50th Anniversary of the Cricket World Cup

50th Anniversary of the Cricket World Cup

The International Cricket Council (ICC) continues its celebration of the 50-year anniversary of the first-ever Cricket World Cup, the Women’s Cricket World Cup that was held from 20 June to 28 July 1973 in England. In the Caribbean, a unified West Indies women’s team was yet to be formed, leaving it to every cricket playing nation to represent itself and making it that much harder to compete successfully. It was only after the conclusion of the event that the decision to form a unified West Indies women’s team, mirroring that of their male counterparts, was made. The decision raised the standard of cricket as well as interest in the women’s game across the Caribbean islands. A global sports event was a unique premise in those days and cricket was set apart as a trail blazer in sport for staging a Women’s World Cup before the launch of a men’s event. A structured women’s world event was a particularly impressive achievement, considering that even one bilateral series was a dream for many teams. Credit for this goes to the Women’s Cricket Association (the governing body for women’s cricket in England) and the International Women’s Cricket Council (who administered international women’s cricket at the time) and visionary figures such as Rachael Heyhoe-Flint, who was instrumental in the tournament’s success, on and off the field. In those times, players were not renumerated, and teams relied on raising funds themselves, sponsorships, and benefactors to make tours a reality. The 1973 World Cup featured seven teams: Australia, England, an International XI, Jamaica, New Zealand, Trinidad & Tobago, and Young England, and was sponsored by British businessman, Sir Jack Hayward. Former Trinidad & Tobago captain, Louise Brown recalled her experience and how the Women’s Cricket World Cup brought about the most significant breakthrough in West Indian women’s cricket of that era, which included the first-ever travel opportunity for the majority of the team outside of Caribbean borders.

She said: “I am so pleased to see the growth of women’s cricket over the years. The difference from when I was asked to lead the team in 1973 to now is so vast, but that is part of the legacy of that first tournament. It opened doors for more to be done, not just in the countries that participated, but those that had not formed part of the inaugural event as well. “At the time, women’s cricket was not very popular locally. I played the game because my mom did, and she drafted all eight of her daughters into our local club team. Four of us went on to represent our national team, while three of us represented the West Indies later on. My sister, Ann, is presently the lead selector for the West Indies women’s team. “In the Caribbean, the World Cup made it imperative that we have a united, West Indies women’s team. Our standard of cricket was not on the same level as the larger nations of the time like England, Australia, and New Zealand. Needless to say, because of this, we came in fifth place out of the seven teams that participated at the inaugural World Cup. “Our participation shone the spotlight on the women’s game throughout the Caribbean. After the tournament, Monica Taylor from Jamaica, suggested that we follow in the footsteps of our male counterparts and establish a West Indies women's team that would be able to compete with the big countries on a higher level. In 1975, I was named as the captain of the first West Indies team. “Trinidad and Tobago and Jamaica played as individual islands in the 1973 World Cup and by the time the first West Indies team was named in 1975, Barbados and Grenada were also represented. Presently, women's cricket is also being played in Guyana, St. Lucia, Dominica, St. Kitts and Nevis and St. Vincent and the Grenadines. That is real-world change, that kick started because of what the world was able to witness of us in 1973.”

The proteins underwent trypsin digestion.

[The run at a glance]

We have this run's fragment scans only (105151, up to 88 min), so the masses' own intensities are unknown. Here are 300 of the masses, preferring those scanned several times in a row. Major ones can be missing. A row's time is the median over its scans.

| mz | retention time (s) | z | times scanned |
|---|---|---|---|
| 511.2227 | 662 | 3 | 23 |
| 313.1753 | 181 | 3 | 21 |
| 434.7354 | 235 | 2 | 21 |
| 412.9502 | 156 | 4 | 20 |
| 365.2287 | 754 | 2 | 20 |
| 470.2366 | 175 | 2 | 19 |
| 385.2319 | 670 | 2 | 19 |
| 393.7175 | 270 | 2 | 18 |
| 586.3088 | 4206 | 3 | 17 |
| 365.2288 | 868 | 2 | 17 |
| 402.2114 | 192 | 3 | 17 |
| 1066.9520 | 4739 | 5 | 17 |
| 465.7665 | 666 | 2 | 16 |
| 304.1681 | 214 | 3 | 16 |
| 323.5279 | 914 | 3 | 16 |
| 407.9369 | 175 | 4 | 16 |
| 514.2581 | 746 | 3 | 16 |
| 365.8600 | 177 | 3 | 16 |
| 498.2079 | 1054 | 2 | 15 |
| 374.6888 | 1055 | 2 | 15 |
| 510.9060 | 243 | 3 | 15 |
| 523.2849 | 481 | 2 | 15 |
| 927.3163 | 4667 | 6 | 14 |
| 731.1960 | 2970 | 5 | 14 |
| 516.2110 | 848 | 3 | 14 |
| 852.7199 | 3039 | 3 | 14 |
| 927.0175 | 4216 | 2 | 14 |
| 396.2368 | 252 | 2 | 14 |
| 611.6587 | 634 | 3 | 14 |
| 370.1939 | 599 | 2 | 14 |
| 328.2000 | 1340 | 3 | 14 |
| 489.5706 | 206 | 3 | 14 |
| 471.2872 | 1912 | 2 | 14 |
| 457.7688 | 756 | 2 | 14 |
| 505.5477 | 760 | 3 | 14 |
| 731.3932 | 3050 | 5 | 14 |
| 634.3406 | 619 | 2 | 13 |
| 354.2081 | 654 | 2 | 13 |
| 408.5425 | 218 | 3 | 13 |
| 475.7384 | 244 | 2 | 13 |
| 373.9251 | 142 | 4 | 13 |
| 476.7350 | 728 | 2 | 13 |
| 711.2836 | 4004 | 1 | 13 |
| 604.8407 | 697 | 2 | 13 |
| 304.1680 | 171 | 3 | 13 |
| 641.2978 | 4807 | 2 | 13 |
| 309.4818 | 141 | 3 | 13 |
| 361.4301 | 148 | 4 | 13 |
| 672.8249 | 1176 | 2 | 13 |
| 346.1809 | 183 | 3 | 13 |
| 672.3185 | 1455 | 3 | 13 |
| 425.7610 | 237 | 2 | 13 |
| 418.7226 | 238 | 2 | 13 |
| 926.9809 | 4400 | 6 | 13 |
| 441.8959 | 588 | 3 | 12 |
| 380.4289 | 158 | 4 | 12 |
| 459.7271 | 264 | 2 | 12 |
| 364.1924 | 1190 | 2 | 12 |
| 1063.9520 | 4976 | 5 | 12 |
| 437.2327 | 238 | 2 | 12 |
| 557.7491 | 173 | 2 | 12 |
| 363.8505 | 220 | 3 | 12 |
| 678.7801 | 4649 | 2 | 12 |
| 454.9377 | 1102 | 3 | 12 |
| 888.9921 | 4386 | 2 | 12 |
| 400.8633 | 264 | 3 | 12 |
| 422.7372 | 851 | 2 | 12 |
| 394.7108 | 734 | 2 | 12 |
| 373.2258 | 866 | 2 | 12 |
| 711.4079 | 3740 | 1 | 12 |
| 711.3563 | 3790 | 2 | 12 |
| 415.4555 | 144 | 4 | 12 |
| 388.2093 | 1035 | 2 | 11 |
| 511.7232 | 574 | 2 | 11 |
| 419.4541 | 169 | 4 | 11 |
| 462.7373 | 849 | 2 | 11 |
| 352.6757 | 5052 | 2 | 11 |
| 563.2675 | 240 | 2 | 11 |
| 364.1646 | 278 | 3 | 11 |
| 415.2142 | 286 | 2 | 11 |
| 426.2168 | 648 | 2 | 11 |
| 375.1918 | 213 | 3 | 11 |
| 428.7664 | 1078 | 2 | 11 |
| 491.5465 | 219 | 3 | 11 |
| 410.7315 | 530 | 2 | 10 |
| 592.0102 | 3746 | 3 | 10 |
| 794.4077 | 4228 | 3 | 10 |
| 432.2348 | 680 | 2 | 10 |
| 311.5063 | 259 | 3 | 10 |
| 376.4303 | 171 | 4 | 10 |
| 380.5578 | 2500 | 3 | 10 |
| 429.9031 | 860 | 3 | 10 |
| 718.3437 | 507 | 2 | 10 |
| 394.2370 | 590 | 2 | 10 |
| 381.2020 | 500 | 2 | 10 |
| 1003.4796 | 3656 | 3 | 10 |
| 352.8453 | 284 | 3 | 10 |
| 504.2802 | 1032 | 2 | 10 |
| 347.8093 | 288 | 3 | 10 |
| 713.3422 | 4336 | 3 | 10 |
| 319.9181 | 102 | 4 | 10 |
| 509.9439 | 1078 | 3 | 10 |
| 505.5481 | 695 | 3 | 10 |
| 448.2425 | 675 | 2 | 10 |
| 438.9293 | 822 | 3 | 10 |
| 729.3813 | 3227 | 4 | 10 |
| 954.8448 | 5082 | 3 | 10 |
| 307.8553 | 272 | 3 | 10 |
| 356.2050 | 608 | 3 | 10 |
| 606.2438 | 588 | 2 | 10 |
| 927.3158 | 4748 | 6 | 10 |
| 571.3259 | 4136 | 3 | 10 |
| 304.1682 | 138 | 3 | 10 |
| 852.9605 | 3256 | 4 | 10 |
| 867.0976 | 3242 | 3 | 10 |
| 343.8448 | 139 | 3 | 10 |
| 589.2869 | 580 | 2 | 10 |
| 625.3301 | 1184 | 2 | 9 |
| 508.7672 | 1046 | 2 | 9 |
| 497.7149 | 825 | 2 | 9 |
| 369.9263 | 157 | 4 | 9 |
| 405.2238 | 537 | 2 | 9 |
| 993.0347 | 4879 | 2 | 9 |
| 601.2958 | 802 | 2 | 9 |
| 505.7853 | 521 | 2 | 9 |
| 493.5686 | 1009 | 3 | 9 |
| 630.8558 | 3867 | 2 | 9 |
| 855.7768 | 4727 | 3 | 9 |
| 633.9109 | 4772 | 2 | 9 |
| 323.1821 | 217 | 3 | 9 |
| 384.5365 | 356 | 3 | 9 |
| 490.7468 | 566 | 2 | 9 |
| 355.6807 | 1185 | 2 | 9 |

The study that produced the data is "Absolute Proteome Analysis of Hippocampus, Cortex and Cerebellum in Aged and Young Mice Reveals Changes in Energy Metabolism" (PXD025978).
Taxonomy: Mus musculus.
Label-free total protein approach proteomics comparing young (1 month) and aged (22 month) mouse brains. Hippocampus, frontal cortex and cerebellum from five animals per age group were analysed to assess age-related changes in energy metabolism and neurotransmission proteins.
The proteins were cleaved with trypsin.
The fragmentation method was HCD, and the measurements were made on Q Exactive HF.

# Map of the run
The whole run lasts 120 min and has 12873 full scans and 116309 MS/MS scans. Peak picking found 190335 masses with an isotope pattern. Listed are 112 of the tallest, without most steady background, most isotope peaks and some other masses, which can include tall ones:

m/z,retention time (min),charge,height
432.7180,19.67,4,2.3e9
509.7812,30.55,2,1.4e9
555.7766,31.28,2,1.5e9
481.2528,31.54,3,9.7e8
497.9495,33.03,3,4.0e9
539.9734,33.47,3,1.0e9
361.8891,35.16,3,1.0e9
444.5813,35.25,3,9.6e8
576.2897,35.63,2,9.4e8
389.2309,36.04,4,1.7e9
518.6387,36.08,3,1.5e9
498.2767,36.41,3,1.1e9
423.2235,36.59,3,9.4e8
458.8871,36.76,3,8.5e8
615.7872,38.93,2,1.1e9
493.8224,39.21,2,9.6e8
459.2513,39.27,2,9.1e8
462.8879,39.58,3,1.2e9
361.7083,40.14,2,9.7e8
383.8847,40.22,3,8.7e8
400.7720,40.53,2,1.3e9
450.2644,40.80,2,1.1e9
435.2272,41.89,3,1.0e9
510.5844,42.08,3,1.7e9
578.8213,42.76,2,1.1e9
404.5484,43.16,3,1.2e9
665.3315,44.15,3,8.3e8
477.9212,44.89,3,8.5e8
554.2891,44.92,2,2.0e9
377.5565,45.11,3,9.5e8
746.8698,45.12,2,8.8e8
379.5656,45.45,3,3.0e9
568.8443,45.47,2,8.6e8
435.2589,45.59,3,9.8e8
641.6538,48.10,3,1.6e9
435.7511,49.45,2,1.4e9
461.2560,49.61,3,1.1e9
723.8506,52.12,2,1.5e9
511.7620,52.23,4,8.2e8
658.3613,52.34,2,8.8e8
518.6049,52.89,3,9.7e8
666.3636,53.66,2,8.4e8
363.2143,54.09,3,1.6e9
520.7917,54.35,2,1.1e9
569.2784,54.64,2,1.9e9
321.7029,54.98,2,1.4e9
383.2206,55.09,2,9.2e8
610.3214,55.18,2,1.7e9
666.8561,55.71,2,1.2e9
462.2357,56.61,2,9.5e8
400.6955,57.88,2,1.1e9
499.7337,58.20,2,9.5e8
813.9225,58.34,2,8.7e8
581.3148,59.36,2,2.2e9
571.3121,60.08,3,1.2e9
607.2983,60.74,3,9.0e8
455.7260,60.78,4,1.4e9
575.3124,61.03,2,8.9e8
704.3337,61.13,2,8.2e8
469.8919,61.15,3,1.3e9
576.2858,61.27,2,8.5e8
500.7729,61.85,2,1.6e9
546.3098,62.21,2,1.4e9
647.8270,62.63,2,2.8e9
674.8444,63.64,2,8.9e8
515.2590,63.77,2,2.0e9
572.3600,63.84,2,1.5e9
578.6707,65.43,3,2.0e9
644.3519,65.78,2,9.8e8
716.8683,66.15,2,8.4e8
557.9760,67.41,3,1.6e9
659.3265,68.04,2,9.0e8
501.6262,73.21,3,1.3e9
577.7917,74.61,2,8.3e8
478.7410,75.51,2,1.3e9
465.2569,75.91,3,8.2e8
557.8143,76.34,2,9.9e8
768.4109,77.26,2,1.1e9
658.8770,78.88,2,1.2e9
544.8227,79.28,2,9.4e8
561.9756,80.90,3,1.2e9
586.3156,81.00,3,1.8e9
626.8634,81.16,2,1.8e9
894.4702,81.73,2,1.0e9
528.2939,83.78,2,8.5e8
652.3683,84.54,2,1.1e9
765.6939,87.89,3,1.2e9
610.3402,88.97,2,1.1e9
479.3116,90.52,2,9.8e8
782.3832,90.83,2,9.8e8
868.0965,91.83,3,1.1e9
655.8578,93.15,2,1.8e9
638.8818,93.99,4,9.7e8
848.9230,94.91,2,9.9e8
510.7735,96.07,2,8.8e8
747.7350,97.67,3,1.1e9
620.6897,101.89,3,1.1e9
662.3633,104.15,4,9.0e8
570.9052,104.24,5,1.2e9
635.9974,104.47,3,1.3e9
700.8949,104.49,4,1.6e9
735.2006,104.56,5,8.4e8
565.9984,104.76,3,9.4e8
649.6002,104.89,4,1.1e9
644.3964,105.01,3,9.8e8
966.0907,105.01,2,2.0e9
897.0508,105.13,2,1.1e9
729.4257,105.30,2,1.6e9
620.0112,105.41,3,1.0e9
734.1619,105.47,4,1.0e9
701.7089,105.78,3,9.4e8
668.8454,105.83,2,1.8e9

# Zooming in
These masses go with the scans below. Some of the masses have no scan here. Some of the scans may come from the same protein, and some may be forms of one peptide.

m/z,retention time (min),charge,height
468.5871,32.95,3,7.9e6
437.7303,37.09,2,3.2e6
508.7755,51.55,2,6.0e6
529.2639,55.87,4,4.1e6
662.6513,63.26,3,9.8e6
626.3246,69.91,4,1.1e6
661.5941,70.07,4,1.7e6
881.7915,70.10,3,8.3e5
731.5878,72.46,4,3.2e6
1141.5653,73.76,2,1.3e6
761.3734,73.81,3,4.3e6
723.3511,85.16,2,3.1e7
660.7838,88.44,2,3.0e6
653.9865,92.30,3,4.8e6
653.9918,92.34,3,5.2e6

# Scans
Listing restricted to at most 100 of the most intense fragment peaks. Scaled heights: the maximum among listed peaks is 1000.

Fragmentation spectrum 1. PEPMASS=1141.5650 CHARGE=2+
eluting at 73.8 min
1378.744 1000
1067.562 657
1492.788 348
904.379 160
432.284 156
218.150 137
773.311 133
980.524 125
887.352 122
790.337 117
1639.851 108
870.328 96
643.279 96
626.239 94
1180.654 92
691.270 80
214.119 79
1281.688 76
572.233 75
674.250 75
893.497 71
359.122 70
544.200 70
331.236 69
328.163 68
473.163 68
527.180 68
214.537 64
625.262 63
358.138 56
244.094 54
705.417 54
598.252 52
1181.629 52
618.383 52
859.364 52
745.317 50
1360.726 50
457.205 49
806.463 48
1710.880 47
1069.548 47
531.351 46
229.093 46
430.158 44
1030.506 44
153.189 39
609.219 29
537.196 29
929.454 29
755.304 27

The International Cricket Council (ICC) continues its celebration of the 50-year anniversary of the first-ever Cricket World Cup, the Women’s Cricket World Cup that was held from 20 June to 28 July 1973 in England.

The 1973 Cricket World Cup and the legacy it left in West Indies cricket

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